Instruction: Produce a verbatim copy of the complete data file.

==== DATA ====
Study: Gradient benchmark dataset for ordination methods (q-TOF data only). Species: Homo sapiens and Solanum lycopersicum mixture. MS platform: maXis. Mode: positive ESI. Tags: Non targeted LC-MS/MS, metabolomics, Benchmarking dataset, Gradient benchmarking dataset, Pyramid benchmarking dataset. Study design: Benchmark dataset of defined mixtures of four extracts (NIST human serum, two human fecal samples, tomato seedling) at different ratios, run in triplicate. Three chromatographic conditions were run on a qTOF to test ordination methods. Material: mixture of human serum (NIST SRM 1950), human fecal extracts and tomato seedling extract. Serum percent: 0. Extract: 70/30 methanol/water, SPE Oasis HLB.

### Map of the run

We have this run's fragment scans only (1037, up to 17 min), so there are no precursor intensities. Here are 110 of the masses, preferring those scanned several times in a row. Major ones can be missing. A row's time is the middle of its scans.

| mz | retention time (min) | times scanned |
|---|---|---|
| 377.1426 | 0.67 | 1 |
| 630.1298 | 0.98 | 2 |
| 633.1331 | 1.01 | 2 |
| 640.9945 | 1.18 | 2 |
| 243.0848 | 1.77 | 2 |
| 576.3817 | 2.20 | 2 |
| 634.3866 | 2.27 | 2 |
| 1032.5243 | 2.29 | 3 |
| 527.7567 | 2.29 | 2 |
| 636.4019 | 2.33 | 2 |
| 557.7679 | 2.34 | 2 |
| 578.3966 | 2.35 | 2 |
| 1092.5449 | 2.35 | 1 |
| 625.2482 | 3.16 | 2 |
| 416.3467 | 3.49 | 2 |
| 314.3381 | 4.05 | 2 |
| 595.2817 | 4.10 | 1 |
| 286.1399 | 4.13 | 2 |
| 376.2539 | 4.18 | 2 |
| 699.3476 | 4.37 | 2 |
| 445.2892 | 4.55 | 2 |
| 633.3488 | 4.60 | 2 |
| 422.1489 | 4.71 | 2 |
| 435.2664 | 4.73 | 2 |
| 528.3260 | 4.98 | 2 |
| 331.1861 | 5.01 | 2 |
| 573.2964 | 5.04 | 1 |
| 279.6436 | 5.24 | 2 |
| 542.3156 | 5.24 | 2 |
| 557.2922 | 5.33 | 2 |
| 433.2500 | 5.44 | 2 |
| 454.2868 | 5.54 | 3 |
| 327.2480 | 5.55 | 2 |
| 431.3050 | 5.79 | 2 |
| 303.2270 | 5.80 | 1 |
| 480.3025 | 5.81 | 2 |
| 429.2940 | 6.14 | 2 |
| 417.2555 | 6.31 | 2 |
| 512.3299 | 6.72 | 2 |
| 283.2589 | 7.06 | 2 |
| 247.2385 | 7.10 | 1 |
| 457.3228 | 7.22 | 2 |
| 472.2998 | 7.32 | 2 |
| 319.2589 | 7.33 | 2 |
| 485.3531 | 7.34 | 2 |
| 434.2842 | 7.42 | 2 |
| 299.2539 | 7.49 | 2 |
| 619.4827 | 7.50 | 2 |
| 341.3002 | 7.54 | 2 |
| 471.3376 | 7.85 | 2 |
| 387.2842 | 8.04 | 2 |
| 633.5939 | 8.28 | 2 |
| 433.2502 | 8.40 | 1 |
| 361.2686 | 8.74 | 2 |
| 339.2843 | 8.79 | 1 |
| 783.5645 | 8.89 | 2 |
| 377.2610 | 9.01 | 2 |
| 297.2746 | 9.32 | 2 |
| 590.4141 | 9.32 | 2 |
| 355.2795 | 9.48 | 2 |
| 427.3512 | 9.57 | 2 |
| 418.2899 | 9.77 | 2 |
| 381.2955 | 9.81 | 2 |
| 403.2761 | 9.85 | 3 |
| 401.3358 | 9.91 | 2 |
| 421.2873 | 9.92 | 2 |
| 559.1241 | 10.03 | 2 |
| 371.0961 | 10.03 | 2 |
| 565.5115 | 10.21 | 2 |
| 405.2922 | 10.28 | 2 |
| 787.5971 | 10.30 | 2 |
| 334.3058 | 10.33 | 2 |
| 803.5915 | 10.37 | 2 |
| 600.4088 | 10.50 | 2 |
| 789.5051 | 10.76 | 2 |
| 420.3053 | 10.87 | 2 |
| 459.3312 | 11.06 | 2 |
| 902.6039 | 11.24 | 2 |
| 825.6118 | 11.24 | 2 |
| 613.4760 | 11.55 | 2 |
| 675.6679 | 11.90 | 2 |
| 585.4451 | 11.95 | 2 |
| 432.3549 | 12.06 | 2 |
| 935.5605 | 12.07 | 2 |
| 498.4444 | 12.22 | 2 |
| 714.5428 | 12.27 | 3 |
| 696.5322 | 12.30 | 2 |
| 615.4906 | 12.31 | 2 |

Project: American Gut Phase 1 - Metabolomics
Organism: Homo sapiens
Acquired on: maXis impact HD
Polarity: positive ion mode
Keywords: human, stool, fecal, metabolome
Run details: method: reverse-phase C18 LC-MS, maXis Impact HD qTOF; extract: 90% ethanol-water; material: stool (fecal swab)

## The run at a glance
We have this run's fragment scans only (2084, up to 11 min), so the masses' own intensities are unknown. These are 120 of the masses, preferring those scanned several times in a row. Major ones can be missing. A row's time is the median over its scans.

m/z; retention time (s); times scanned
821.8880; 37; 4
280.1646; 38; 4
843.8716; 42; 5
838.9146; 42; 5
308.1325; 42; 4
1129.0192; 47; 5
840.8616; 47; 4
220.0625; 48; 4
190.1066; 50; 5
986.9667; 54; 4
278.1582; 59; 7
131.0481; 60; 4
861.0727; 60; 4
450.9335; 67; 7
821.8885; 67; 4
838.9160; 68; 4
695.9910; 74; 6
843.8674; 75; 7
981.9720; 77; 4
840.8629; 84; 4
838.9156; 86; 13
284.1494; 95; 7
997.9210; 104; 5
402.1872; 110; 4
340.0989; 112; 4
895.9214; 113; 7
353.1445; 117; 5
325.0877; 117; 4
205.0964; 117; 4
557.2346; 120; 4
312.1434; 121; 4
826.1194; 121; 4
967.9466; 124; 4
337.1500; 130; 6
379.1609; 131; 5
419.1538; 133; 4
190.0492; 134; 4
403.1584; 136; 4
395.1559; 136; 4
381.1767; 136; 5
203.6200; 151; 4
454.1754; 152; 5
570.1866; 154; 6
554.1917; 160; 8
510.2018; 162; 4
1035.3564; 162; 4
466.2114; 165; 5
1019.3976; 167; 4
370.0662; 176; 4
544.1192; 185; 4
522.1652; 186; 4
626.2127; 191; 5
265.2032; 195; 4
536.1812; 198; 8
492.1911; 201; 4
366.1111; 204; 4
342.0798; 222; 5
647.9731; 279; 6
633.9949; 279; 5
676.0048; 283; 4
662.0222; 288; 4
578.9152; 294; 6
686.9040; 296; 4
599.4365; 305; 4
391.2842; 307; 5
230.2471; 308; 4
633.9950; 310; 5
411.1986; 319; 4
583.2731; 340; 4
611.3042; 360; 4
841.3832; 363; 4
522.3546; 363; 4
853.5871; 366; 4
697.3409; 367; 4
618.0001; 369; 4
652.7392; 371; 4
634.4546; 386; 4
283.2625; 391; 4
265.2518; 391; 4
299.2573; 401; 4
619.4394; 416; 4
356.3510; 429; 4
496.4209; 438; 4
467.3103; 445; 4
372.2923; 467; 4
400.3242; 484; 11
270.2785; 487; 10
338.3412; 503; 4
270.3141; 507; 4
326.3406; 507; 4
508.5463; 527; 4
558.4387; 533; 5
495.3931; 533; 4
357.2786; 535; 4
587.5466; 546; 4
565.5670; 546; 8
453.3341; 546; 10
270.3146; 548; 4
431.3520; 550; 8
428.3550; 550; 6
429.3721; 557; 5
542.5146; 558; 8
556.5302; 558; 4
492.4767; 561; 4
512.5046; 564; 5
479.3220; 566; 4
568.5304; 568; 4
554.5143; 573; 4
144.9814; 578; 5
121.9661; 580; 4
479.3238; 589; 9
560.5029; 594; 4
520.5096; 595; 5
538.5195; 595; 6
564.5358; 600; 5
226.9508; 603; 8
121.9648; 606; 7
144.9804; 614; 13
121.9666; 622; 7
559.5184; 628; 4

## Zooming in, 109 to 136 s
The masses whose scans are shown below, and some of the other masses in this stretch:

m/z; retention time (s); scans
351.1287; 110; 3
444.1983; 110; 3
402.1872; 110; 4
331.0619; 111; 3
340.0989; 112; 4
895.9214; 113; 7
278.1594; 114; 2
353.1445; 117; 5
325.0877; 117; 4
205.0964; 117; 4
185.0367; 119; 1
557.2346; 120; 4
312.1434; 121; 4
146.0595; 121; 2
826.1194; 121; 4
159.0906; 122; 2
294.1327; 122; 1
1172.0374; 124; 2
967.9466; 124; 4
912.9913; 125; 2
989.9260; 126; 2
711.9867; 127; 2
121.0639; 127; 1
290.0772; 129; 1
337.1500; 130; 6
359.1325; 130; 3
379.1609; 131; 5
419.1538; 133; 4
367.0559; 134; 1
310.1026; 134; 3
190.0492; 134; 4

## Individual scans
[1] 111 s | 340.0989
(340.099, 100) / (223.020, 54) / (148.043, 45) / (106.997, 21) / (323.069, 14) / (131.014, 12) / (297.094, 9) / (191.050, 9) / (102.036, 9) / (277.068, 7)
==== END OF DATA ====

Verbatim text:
Study: Gradient benchmark dataset for ordination methods (q-TOF data only). Species: Homo sapiens and Solanum lycopersicum mixture. MS platform: maXis. Mode: positive ESI. Tags: Non targeted LC-MS/MS, metabolomics, Benchmarking dataset, Gradient benchmarking dataset, Pyramid benchmarking dataset. Study design: Benchmark dataset of defined mixtures of four extracts (NIST human serum, two human fecal samples, tomato seedling) at different ratios, run in triplicate. Three chromatographic conditions were run on a qTOF to test ordination methods. Material: mixture of human serum (NIST SRM 1950), human fecal extracts and tomato seedling extract. Serum percent: 0. Extract: 70/30 methanol/water, SPE Oasis HLB.

### Map of the run

We have this run's fragment scans only (1037, up to 17 min), so there are no precursor intensities. Here are 110 of the masses, preferring those scanned several times in a row. Major ones can be missing. A row's time is the middle of its scans.

| mz | retention time (min) | times scanned |
|---|---|---|
| 377.1426 | 0.67 | 1 |
| 630.1298 | 0.98 | 2 |
| 633.1331 | 1.01 | 2 |
| 640.9945 | 1.18 | 2 |
| 243.0848 | 1.77 | 2 |
| 576.3817 | 2.20 | 2 |
| 634.3866 | 2.27 | 2 |
| 1032.5243 | 2.29 | 3 |
| 527.7567 | 2.29 | 2 |
| 636.4019 | 2.33 | 2 |
| 557.7679 | 2.34 | 2 |
| 578.3966 | 2.35 | 2 |
| 1092.5449 | 2.35 | 1 |
| 625.2482 | 3.16 | 2 |
| 416.3467 | 3.49 | 2 |
| 314.3381 | 4.05 | 2 |
| 595.2817 | 4.10 | 1 |
| 286.1399 | 4.13 | 2 |
| 376.2539 | 4.18 | 2 |
| 699.3476 | 4.37 | 2 |
| 445.2892 | 4.55 | 2 |
| 633.3488 | 4.60 | 2 |
| 422.1489 | 4.71 | 2 |
| 435.2664 | 4.73 | 2 |
| 528.3260 | 4.98 | 2 |
| 331.1861 | 5.01 | 2 |
| 573.2964 | 5.04 | 1 |
| 279.6436 | 5.24 | 2 |
| 542.3156 | 5.24 | 2 |
| 557.2922 | 5.33 | 2 |
| 433.2500 | 5.44 | 2 |
| 454.2868 | 5.54 | 3 |
| 327.2480 | 5.55 | 2 |
| 431.3050 | 5.79 | 2 |
| 303.2270 | 5.80 | 1 |
| 480.3025 | 5.81 | 2 |
| 429.2940 | 6.14 | 2 |
| 417.2555 | 6.31 | 2 |
| 512.3299 | 6.72 | 2 |
| 283.2589 | 7.06 | 2 |
| 247.2385 | 7.10 | 1 |
| 457.3228 | 7.22 | 2 |
| 472.2998 | 7.32 | 2 |
| 319.2589 | 7.33 | 2 |
| 485.3531 | 7.34 | 2 |
| 434.2842 | 7.42 | 2 |
| 299.2539 | 7.49 | 2 |
| 619.4827 | 7.50 | 2 |
| 341.3002 | 7.54 | 2 |
| 471.3376 | 7.85 | 2 |
| 387.2842 | 8.04 | 2 |
| 633.5939 | 8.28 | 2 |
| 433.2502 | 8.40 | 1 |
| 361.2686 | 8.74 | 2 |
| 339.2843 | 8.79 | 1 |
| 783.5645 | 8.89 | 2 |
| 377.2610 | 9.01 | 2 |
| 297.2746 | 9.32 | 2 |
| 590.4141 | 9.32 | 2 |
| 355.2795 | 9.48 | 2 |
| 427.3512 | 9.57 | 2 |
| 418.2899 | 9.77 | 2 |
| 381.2955 | 9.81 | 2 |
| 403.2761 | 9.85 | 3 |
| 401.3358 | 9.91 | 2 |
| 421.2873 | 9.92 | 2 |
| 559.1241 | 10.03 | 2 |
| 371.0961 | 10.03 | 2 |
| 565.5115 | 10.21 | 2 |
| 405.2922 | 10.28 | 2 |
| 787.5971 | 10.30 | 2 |
| 334.3058 | 10.33 | 2 |
| 803.5915 | 10.37 | 2 |
| 600.4088 | 10.50 | 2 |
| 789.5051 | 10.76 | 2 |
| 420.3053 | 10.87 | 2 |
| 459.3312 | 11.06 | 2 |
| 902.6039 | 11.24 | 2 |
| 825.6118 | 11.24 | 2 |
| 613.4760 | 11.55 | 2 |
| 675.6679 | 11.90 | 2 |
| 585.4451 | 11.95 | 2 |
| 432.3549 | 12.06 | 2 |
| 935.5605 | 12.07 | 2 |
| 498.4444 | 12.22 | 2 |
| 714.5428 | 12.27 | 3 |
| 696.5322 | 12.30 | 2 |
| 615.4906 | 12.31 | 2 |

Project: American Gut Phase 1 - Metabolomics
Organism: Homo sapiens
Acquired on: maXis impact HD
Polarity: positive ion mode
Keywords: human, stool, fecal, metabolome
Run details: method: reverse-phase C18 LC-MS, maXis Impact HD qTOF; extract: 90% ethanol-water; material: stool (fecal swab)

## The run at a glance
We have this run's fragment scans only (2084, up to 11 min), so the masses' own intensities are unknown. These are 120 of the masses, preferring those scanned several times in a row. Major ones can be missing. A row's time is the median over its scans.

m/z; retention time (s); times scanned
821.8880; 37; 4
280.1646; 38; 4
843.8716; 42; 5
838.9146; 42; 5
308.1325; 42; 4
1129.0192; 47; 5
840.8616; 47; 4
220.0625; 48; 4
190.1066; 50; 5
986.9667; 54; 4
278.1582; 59; 7
131.0481; 60; 4
861.0727; 60; 4
450.9335; 67; 7
821.8885; 67; 4
838.9160; 68; 4
695.9910; 74; 6
843.8674; 75; 7
981.9720; 77; 4
840.8629; 84; 4
838.9156; 86; 13
284.1494; 95; 7
997.9210; 104; 5
402.1872; 110; 4
340.0989; 112; 4
895.9214; 113; 7
353.1445; 117; 5
325.0877; 117; 4
205.0964; 117; 4
557.2346; 120; 4
312.1434; 121; 4
826.1194; 121; 4
967.9466; 124; 4
337.1500; 130; 6
379.1609; 131; 5
419.1538; 133; 4
190.0492; 134; 4
403.1584; 136; 4
395.1559; 136; 4
381.1767; 136; 5
203.6200; 151; 4
454.1754; 152; 5
570.1866; 154; 6
554.1917; 160; 8
510.2018; 162; 4
1035.3564; 162; 4
466.2114; 165; 5
1019.3976; 167; 4
370.0662; 176; 4
544.1192; 185; 4
522.1652; 186; 4
626.2127; 191; 5
265.2032; 195; 4
536.1812; 198; 8
492.1911; 201; 4
366.1111; 204; 4
342.0798; 222; 5
647.9731; 279; 6
633.9949; 279; 5
676.0048; 283; 4
662.0222; 288; 4
578.9152; 294; 6
686.9040; 296; 4
599.4365; 305; 4
391.2842; 307; 5
230.2471; 308; 4
633.9950; 310; 5
411.1986; 319; 4
583.2731; 340; 4
611.3042; 360; 4
841.3832; 363; 4
522.3546; 363; 4
853.5871; 366; 4
697.3409; 367; 4
618.0001; 369; 4
652.7392; 371; 4
634.4546; 386; 4
283.2625; 391; 4
265.2518; 391; 4
299.2573; 401; 4
619.4394; 416; 4
356.3510; 429; 4
496.4209; 438; 4
467.3103; 445; 4
372.2923; 467; 4
400.3242; 484; 11
270.2785; 487; 10
338.3412; 503; 4
270.3141; 507; 4
326.3406; 507; 4
508.5463; 527; 4
558.4387; 533; 5
495.3931; 533; 4
357.2786; 535; 4
587.5466; 546; 4
565.5670; 546; 8
453.3341; 546; 10
270.3146; 548; 4
431.3520; 550; 8
428.3550; 550; 6
429.3721; 557; 5
542.5146; 558; 8
556.5302; 558; 4
492.4767; 561; 4
512.5046; 564; 5
479.3220; 566; 4
568.5304; 568; 4
554.5143; 573; 4
144.9814; 578; 5
121.9661; 580; 4
479.3238; 589; 9
560.5029; 594; 4
520.5096; 595; 5
538.5195; 595; 6
564.5358; 600; 5
226.9508; 603; 8
121.9648; 606; 7
144.9804; 614; 13
121.9666; 622; 7
559.5184; 628; 4

## Zooming in, 109 to 136 s
The masses whose scans are shown below, and some of the other masses in this stretch:

m/z; retention time (s); scans
351.1287; 110; 3
444.1983; 110; 3
402.1872; 110; 4
331.0619; 111; 3
340.0989; 112; 4
895.9214; 113; 7
278.1594; 114; 2
353.1445; 117; 5
325.0877; 117; 4
205.0964; 117; 4
185.0367; 119; 1
557.2346; 120; 4
312.1434; 121; 4
146.0595; 121; 2
826.1194; 121; 4
159.0906; 122; 2
294.1327; 122; 1
1172.0374; 124; 2
967.9466; 124; 4
912.9913; 125; 2
989.9260; 126; 2
711.9867; 127; 2
121.0639; 127; 1
290.0772; 129; 1
337.1500; 130; 6
359.1325; 130; 3
379.1609; 131; 5
419.1538; 133; 4
367.0559; 134; 1
310.1026; 134; 3
190.0492; 134; 4

## Individual scans
[1] 111 s | 340.0989
(340.099, 100) / (223.020, 54) / (148.043, 45) / (106.997, 21) / (323.069, 14) / (131.014, 12) / (297.094, 9) / (191.050, 9) / (102.036, 9) / (277.068, 7)